Thursday marked the 32nd anniversary of China’s current constitution. In previous years, the day passed with little fanfare, but not in 2014. On December 4, China celebrated its first-ever National Constitution Day, a sign of Xi Jinping’s new emphasis on the “rule of law” in the wake of the Fourth Plenum.
In fact, the idea for Constitution Day itself came from the Fourth Plenum, which highlighted the role the constitution should play in establishing the rule of law in China. During the Fourth Plenum, Xi declared that “fully implementing the Constitution is the primary task and basic work in building a socialist nation ruled by law, and that the Constitution is the country’s basic law and the general rule in managing state affairs.” To underline this belief, the plenum recommended that December 4 be declared “Constitution Day” to better publicize the role China’s constitution should play in governing the country.
Speaking ahead of the ceremonies to mark the new anniversary, Xi reiterated that “the Constitution’s authority is paramount.” Xi has made the constitution a central part of his push for strengthening the rule of law in China, a fact highlighted by the extensive Chinese media coverage of Constitution Day. “For any country committed to the rule of law, a constitution is a necessary foundation to govern the country in line with law,” one Xinhua op-ed declared.
Constitution Day was designed to promote popular awareness of the constitution, according to Chinese media. A commentary in People’s Daily said that the constitution should become a “common belief” among China’s people, guiding their thoughts and actions. Implementation of the constitution remains weak in part because of a lack of awareness, the piece argued. Another Xinhua op-ed also bemoaned the low legal awareness of China’s population, and the official abuses of power that occur in this environment. In a visible display of the new push to educate China’s population, signs hanging from overpasses in Beijing urged citizens to “promote the constitutional spirit and establish the constitution’s authority.”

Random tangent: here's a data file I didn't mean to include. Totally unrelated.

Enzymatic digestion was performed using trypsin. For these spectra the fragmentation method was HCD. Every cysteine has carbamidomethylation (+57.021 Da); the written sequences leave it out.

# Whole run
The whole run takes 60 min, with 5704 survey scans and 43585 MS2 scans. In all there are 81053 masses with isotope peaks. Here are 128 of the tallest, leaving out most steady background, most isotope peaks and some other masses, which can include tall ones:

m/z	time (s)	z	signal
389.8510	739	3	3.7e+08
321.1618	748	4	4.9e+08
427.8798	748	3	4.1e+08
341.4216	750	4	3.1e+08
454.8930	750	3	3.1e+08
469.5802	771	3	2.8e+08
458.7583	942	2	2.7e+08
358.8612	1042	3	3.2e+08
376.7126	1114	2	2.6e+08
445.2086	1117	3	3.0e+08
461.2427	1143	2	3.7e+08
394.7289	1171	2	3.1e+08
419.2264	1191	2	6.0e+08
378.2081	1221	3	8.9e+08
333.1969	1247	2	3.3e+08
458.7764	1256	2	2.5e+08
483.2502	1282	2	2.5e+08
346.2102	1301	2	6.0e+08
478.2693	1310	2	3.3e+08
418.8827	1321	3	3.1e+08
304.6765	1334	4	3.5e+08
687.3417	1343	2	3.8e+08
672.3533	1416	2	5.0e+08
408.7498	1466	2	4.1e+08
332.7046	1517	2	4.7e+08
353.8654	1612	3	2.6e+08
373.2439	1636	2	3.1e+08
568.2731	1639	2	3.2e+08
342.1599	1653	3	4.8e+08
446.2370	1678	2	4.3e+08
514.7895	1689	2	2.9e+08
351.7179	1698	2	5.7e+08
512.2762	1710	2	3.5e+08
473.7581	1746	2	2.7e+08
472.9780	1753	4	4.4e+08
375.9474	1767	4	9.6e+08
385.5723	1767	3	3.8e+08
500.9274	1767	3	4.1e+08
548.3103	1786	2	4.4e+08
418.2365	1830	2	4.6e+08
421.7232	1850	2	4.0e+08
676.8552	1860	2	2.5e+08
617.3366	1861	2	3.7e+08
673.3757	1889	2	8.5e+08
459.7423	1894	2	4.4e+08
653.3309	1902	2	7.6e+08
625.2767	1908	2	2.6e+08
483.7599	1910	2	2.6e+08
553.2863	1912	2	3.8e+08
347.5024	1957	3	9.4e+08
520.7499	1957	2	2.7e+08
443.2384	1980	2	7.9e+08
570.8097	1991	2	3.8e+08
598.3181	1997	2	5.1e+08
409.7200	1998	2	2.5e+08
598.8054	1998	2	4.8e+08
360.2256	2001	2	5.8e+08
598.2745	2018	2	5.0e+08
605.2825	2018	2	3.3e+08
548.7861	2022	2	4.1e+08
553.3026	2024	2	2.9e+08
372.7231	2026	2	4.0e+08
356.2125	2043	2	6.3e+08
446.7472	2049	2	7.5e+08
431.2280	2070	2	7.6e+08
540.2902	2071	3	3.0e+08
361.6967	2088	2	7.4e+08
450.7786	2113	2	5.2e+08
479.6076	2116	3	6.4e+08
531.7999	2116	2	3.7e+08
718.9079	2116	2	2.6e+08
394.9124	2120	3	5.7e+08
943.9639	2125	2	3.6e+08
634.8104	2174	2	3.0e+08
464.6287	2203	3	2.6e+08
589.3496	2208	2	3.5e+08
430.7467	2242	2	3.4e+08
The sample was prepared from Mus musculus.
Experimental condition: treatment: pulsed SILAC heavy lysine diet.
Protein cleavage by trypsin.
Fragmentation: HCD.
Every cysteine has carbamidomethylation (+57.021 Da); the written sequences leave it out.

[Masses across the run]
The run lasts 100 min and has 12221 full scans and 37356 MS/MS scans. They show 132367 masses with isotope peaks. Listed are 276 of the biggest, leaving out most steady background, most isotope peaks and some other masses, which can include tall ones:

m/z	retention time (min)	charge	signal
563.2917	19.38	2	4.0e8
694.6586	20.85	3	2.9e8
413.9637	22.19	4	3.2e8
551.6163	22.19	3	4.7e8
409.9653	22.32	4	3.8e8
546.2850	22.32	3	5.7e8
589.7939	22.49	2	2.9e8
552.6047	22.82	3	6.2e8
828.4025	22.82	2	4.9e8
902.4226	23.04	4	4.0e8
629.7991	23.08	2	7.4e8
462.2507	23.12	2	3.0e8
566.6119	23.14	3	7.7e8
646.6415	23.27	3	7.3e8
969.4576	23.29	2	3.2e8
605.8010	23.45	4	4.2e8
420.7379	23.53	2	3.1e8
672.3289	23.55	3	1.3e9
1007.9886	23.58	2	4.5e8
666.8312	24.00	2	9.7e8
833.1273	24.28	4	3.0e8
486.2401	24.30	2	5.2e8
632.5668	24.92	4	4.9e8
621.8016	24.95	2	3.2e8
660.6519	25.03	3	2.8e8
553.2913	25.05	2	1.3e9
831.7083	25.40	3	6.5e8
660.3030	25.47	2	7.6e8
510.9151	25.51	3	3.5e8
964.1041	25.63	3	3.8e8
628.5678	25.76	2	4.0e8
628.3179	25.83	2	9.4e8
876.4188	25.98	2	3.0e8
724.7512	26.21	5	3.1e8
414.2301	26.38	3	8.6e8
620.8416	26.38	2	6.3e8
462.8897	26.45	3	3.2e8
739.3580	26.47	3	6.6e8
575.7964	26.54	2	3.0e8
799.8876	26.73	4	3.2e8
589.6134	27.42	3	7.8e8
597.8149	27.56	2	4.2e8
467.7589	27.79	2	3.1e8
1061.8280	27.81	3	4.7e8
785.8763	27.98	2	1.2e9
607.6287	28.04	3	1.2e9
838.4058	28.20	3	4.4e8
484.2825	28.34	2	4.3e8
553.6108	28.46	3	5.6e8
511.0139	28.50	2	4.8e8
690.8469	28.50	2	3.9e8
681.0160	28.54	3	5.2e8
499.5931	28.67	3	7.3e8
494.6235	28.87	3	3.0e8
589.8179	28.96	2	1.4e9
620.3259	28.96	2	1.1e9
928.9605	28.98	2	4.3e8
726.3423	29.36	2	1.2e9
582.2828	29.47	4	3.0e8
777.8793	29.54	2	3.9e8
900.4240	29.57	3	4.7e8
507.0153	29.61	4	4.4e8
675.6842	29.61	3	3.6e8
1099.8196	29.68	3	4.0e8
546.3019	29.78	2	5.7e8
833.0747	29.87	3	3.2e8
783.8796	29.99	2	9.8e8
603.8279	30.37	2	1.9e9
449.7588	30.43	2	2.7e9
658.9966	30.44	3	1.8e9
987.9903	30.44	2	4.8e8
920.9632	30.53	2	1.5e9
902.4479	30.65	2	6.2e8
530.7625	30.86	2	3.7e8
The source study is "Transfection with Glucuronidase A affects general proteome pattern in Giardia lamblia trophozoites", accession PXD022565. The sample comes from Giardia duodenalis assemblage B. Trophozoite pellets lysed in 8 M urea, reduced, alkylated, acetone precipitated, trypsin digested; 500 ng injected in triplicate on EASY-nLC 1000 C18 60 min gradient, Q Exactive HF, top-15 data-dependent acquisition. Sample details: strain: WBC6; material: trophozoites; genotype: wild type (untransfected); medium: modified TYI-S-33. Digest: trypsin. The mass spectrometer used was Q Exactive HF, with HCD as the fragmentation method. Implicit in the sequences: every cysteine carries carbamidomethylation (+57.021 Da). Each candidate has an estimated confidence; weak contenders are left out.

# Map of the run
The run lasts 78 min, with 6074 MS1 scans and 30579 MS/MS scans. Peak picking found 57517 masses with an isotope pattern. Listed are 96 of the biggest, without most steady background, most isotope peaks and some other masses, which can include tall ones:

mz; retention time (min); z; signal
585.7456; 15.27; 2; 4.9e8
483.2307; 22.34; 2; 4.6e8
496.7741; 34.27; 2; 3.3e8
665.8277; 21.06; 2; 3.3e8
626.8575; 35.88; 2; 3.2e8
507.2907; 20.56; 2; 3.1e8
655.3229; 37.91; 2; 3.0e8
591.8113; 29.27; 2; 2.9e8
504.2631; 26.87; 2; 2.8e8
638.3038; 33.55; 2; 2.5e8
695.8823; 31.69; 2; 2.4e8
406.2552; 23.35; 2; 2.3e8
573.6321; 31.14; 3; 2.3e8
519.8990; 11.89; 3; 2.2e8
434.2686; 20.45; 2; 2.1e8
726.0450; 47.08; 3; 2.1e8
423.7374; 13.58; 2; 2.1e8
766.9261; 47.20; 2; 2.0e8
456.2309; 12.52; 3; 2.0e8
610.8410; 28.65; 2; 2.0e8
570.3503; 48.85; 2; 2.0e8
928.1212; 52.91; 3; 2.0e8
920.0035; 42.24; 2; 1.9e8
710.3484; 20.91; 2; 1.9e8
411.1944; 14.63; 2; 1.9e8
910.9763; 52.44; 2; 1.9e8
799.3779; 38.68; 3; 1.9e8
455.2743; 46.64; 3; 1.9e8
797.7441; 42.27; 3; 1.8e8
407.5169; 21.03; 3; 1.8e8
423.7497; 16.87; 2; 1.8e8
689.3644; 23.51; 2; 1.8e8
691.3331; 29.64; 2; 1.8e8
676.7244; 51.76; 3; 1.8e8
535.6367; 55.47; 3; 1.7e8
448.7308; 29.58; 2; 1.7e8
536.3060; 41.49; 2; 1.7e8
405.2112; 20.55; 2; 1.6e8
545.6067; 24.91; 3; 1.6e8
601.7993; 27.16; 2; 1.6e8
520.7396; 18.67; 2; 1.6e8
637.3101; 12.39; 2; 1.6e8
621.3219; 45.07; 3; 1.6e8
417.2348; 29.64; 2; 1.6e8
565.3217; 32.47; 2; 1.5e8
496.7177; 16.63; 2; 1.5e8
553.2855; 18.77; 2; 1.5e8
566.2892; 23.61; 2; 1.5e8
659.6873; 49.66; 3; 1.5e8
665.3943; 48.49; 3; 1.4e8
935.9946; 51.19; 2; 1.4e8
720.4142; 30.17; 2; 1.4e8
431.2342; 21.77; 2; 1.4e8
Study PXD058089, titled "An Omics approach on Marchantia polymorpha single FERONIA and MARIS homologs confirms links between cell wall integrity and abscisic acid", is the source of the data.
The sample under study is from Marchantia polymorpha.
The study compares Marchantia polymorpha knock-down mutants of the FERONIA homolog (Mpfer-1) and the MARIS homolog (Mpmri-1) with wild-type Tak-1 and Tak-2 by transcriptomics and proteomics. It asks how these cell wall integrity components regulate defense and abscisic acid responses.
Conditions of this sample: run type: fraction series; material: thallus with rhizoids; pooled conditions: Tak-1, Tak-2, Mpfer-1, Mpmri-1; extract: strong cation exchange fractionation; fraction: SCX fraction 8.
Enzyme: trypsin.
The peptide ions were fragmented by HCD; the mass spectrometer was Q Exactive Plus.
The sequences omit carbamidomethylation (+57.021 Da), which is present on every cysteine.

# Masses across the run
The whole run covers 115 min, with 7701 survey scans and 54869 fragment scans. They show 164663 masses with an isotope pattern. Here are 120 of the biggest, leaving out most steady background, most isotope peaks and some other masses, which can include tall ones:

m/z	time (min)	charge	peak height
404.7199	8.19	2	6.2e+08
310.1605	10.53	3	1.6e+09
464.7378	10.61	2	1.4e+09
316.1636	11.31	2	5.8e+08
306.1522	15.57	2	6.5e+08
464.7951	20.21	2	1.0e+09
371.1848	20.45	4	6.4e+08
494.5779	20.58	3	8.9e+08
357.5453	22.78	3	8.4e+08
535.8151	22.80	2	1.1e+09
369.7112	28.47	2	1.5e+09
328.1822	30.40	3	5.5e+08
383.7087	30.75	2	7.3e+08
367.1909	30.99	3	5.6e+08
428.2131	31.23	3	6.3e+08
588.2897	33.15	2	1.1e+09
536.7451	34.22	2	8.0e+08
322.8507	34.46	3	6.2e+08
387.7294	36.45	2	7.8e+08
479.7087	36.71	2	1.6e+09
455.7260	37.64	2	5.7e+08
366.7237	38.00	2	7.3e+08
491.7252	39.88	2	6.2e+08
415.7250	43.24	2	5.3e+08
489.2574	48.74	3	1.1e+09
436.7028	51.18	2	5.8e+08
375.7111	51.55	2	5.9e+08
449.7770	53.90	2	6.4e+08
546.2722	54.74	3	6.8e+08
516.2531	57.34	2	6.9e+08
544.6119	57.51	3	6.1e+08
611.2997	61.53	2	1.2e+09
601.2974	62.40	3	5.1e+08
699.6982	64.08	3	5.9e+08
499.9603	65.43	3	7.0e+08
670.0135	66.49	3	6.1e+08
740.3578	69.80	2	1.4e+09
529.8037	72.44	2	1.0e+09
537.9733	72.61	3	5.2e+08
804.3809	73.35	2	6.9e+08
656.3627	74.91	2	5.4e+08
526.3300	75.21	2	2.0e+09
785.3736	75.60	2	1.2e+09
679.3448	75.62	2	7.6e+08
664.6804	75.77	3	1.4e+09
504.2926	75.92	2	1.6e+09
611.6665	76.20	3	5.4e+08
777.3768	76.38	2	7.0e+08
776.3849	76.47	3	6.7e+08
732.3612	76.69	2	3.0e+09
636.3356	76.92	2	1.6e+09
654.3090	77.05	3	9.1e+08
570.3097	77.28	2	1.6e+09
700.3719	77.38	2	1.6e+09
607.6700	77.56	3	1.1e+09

This educational push, however, will inevitably raise public expectations regarding the rule of law in China, and particularly the implementation of the Chinese constitution – which, among other things, guarantees citizens the right to vote and stand for election, freedom of speech, freedom of the press, and freedom of demonstration. There’s a reason that the Chinese government has been quick to silence those who call too vocally for Western-style constitutionalism – fully implementing these guarantees would mean implementing drastic political reforms that the Chinese Communist Party is simply not ready for. For Xi and company, the rule of law is an essential tool for adding backbone to economic reforms, and for reinvigorating public trust in government systems. It is not meant as a gateway for political reform, but it’s a fine line to walk given the liberal language used in China’s constitution.
During the Fourth Plenum, Beijing promised to increase implementation of the constitution and supervision of government bodies who may not be following constitutional provisions. Yet the Constitution Day push contained a note of caution, reminding people that China’s progress toward rule of law will be slow. “China have been working toward establishing a ‘modern nation’ since the 19th century,” the Xinhua op-ed said, including movement toward the rule of law as part of a long, painstaking historical process that stretched back 200 years. In other words, don’t expect the rule of law, or full implementation of China’s constitution, to spring up overnight.